(see Table 2). In FY 2020 Q2, the top five countries of nationality (the Democratic Republic of Congo, Ukraine, Burma, Afghanistan, and Iraq) accounted for 72 percent of refugee arrivals.
Refugee data presented in Table 2 are from the Worldwide Refugee Admissions Processing System (WRAPS) of the Bureau of Population, Refugees, and Migration of the U.S. Department of State.
More than 196,000 persons naturalized in FY 2021 Q2 (see Table 3), a 3 percent increase from FY 2020 Q2, when 191,000 persons naturalized.
Countries of Nationality
Thirty-eight percent of naturalizations in FY 2021 Q2 consisted of persons from the top five countries of nationality: Mexico, Cuba, India, the Philippines, and China (see Table 3). In FY 2020 Q2, the same five countries with India and Cuba switching positions in the ranking) accounted for 35 percent of naturalizations.
Naturalization data presented in Table 3 come from administrative records of DHS Form N-400 applications recorded in the USCIS ELIS data system.
I-94 Nonimmigrant Admissions
At the time of this report, data on nonimmigrant admissions were only available for the first quarter (Q1) of FY 2021.3 Detailed data on nonimmigrants in this report are based on I-94/I-94W information, which U.S. Customs and Border Protection (CBP) uses to record certain nonimmigrant admissions (collectively referred to as I-94 nonimmigrant admissions).4
In FY 2021 Q1, DHS recorded a total (i.e., including both I-94 and estimated non-I-94 admissions) of 7.6 million nonimmigrant admissions to the United States. Specifically, this included about 2.1 million I-94 nonimmigrant admissions (see Table 4B), a 90 percent decrease from FY 2020 Q1. These significant drops coincided with COVID-19-related public health challenges.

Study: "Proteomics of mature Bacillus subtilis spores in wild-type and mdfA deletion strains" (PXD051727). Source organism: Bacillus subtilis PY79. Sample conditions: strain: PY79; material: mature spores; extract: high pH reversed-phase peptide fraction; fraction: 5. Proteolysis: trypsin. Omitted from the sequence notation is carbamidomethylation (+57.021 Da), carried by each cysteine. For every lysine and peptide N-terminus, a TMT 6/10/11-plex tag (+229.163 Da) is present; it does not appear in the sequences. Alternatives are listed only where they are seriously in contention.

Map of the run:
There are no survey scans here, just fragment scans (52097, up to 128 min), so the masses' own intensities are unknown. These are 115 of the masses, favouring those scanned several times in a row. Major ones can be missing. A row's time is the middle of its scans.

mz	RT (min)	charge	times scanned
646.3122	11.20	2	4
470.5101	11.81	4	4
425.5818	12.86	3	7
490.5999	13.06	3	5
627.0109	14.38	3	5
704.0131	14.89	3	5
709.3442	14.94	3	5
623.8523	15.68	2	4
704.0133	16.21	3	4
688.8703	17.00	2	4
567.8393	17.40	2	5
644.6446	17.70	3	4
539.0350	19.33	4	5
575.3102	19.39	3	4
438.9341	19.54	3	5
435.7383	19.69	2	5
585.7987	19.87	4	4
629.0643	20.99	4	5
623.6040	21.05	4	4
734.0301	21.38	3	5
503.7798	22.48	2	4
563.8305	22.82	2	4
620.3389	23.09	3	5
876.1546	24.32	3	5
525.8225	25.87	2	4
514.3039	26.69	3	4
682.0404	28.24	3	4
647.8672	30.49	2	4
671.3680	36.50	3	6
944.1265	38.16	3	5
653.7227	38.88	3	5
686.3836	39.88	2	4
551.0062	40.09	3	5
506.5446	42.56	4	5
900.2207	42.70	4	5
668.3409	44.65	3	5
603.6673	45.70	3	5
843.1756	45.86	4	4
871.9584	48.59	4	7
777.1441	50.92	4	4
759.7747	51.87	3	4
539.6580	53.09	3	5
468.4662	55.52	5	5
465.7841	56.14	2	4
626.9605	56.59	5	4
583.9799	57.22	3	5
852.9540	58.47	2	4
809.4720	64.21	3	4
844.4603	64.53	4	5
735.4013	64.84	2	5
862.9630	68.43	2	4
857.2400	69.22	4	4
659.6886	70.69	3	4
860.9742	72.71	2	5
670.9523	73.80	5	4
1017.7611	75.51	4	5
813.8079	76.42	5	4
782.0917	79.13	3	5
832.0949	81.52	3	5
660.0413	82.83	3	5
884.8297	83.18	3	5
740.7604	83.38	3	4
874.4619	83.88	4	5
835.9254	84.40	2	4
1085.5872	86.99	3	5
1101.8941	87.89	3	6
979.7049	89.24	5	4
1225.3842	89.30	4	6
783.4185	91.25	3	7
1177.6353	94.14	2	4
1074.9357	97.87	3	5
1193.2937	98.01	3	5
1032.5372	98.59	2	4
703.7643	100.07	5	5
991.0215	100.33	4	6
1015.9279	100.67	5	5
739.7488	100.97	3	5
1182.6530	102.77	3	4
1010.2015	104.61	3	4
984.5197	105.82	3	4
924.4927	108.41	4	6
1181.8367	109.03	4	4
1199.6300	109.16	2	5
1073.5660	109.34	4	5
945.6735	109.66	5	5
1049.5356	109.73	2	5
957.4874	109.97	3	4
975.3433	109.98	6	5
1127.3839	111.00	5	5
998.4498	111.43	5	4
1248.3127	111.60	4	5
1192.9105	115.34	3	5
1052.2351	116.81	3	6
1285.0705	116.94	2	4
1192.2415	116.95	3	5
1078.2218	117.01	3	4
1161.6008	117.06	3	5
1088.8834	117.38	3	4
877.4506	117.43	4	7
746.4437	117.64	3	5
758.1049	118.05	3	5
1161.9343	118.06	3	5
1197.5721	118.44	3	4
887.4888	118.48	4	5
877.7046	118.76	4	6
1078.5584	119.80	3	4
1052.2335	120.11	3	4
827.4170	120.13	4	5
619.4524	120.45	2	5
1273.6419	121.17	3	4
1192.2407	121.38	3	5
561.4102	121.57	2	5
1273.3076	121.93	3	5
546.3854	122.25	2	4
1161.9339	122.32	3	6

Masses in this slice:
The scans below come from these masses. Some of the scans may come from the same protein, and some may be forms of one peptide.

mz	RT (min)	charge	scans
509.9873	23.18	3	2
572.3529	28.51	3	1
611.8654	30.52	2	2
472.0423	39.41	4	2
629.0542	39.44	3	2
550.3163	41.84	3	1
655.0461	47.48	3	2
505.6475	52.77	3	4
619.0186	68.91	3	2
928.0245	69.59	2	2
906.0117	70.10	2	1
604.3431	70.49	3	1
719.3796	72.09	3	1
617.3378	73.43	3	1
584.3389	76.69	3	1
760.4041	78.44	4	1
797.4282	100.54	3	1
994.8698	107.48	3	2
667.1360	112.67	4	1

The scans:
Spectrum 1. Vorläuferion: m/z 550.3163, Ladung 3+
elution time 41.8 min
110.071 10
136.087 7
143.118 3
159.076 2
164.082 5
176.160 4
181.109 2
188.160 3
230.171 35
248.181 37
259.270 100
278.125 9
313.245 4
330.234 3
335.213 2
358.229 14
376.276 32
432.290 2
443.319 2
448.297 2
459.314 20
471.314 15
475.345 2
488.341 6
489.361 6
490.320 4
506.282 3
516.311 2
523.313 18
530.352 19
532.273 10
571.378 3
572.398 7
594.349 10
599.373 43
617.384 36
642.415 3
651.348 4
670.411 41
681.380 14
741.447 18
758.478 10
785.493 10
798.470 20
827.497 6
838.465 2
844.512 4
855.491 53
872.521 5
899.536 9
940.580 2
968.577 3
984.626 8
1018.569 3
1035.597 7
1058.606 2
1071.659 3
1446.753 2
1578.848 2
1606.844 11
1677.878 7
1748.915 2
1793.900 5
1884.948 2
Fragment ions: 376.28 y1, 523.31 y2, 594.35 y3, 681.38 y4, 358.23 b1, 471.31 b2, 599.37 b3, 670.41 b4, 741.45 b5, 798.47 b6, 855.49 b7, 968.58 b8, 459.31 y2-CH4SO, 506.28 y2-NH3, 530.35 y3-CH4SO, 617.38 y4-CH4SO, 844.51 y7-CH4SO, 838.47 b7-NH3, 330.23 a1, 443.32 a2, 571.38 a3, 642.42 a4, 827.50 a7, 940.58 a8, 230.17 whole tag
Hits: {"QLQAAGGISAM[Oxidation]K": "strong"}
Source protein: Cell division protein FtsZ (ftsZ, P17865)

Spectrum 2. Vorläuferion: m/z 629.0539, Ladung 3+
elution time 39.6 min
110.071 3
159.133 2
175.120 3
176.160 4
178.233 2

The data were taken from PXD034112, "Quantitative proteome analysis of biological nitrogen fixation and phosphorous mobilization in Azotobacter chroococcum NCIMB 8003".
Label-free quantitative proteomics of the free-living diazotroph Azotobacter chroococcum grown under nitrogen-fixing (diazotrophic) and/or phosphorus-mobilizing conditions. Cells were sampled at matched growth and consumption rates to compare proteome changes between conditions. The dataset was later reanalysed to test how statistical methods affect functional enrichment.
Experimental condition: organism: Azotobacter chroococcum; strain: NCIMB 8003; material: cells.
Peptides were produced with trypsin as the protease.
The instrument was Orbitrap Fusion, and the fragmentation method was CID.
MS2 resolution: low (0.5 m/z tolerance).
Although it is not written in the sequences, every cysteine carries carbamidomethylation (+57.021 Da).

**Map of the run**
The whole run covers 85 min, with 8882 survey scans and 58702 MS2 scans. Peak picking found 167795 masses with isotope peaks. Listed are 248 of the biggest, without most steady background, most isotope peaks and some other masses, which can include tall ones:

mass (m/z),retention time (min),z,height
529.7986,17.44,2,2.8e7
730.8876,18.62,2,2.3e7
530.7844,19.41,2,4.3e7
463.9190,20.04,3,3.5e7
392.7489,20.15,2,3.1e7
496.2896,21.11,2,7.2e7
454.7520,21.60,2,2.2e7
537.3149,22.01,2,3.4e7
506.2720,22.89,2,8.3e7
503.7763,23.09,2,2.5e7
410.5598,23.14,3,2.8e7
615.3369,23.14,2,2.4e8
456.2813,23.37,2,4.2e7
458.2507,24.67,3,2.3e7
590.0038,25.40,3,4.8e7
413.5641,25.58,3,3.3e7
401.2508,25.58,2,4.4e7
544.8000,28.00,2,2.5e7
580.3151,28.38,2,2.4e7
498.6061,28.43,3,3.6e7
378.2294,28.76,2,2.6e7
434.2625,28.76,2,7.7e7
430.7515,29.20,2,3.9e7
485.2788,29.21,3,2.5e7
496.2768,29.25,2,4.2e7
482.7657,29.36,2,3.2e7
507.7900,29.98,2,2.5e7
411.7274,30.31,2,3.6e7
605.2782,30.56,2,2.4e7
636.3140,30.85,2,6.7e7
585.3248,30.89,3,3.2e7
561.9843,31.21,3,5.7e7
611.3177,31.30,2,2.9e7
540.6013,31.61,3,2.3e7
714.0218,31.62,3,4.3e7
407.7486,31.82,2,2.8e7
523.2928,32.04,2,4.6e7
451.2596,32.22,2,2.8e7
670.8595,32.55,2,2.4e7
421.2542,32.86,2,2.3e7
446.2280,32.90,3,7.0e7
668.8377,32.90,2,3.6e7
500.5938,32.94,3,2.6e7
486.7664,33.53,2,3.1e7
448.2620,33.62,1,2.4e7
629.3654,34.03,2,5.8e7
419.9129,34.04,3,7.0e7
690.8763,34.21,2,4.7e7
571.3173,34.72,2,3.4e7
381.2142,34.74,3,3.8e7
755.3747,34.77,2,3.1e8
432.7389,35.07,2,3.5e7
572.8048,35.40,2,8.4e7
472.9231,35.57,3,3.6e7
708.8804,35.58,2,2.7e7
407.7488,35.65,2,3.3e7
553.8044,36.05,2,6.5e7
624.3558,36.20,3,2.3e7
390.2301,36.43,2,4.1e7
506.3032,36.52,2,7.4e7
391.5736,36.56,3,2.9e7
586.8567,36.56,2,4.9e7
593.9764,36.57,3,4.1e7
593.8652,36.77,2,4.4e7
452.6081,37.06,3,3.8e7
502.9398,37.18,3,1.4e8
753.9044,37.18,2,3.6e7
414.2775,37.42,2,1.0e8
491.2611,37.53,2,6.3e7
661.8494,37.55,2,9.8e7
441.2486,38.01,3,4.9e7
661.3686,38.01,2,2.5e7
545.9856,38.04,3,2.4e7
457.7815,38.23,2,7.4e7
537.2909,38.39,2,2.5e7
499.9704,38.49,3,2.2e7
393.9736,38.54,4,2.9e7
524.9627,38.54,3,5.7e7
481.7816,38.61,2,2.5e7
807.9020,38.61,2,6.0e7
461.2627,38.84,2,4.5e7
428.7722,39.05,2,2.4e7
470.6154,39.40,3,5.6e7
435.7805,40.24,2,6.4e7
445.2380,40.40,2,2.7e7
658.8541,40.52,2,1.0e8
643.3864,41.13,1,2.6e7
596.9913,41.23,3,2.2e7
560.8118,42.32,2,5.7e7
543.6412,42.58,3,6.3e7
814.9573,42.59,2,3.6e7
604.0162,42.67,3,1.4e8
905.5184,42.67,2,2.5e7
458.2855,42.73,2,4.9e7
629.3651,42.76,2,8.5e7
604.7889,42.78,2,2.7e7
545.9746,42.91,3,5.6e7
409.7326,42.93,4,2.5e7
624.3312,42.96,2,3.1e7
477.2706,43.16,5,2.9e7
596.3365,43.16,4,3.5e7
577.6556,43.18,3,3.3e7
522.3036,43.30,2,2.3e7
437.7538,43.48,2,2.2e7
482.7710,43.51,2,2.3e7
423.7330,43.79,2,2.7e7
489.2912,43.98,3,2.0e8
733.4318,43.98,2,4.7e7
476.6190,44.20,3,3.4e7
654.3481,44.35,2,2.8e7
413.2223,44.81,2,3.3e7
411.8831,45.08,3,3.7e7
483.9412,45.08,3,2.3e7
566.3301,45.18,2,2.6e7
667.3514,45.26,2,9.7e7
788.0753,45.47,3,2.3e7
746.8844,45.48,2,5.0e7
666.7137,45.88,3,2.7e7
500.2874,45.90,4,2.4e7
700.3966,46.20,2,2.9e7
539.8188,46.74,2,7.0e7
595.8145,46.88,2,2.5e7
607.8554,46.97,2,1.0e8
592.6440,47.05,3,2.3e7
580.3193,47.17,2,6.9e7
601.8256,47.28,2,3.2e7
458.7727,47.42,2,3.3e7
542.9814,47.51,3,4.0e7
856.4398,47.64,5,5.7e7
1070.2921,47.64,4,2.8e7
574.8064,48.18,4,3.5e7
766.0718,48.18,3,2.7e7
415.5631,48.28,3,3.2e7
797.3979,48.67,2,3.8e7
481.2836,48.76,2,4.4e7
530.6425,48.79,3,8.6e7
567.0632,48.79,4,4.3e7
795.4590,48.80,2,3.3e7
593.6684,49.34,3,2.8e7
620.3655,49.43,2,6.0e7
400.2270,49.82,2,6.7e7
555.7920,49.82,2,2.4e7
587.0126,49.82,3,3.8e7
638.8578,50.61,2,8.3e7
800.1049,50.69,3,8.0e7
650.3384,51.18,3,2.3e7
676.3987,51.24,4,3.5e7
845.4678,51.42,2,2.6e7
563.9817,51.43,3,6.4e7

Countries of Nationality
Five countries of nationality – Mexico, Canada, Colombia, India, and the Dominican Republic– accounted for 62 percent of I-94 nonimmigrant admissions in FY 2021 Q1 (see Table 4A). In FY 2020 Q1, the top five countries (Mexico, Canada, the United Kingdom, Japan, and South Korea) accounted for 60 percent of I-94 nonimmigrant admissions.
Classes of Admission
Sixty-eight percent of I-94 nonimmigrants admitted in FY 2021 Q1 were temporary visitors entering for pleasure, followed by temporary workers and their families (15 percent), and temporary visitors for business (11 percent; see Table 4B). In FY 2020 Q1, these classes of admissions represented 82 percent, 5 percent, and 10 percent of I-94 nonimmigrant admissions, respectively.
Data on total nonimmigrant admissions come from DHS workload estimates. Detailed data on I-94 nonimmigrant admissions are based on DHS Form I-94/I-94W arrival records in the CBP TECS database.
- Numbers in this report are usually rounded to the nearest thousand. For exact numbers, refer to the data tables.
- USCIS built the ELIS case management system as a part of its Transformation Program – an agency-wide modernization initiative to enable end-to-end electronic benefit case processing. Currently, ELIS receives and processes a variety of USCIS form types; the data for this report are obtained from USCIS records and associated data for the immigrant visa packets (upon arrival in the United States), Form N-400, Application for Naturalization, and certain records from Form I-485, Application to Register Permanent Residence or Adjust Status
- Nonimmigrant admission data are always a quarter behind due to CBP’s data reporting closeout process.
- Information collected from these I-94 records includes arrival dates, port of entry, class of admission, country of nationality, state of destination, age, gender, and, in some instances, departure dates. I-94 records describe the event of admission, not the count of nonimmigrant individuals (e.g., some nonimmigrants are commuters or frequently travel in and out of the country). I-94 data do not describe all nonimmigrant admissions because certain visitors (e.g., most short-term visitors from Mexico and Canada) are not required to fill out the I-94 form.
Previous quarterly data for this report are available in the OIS Reading Room under Legal Immigration and Adjustment of Status Report Quarterly Data.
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Last Published Date: September 30, 2021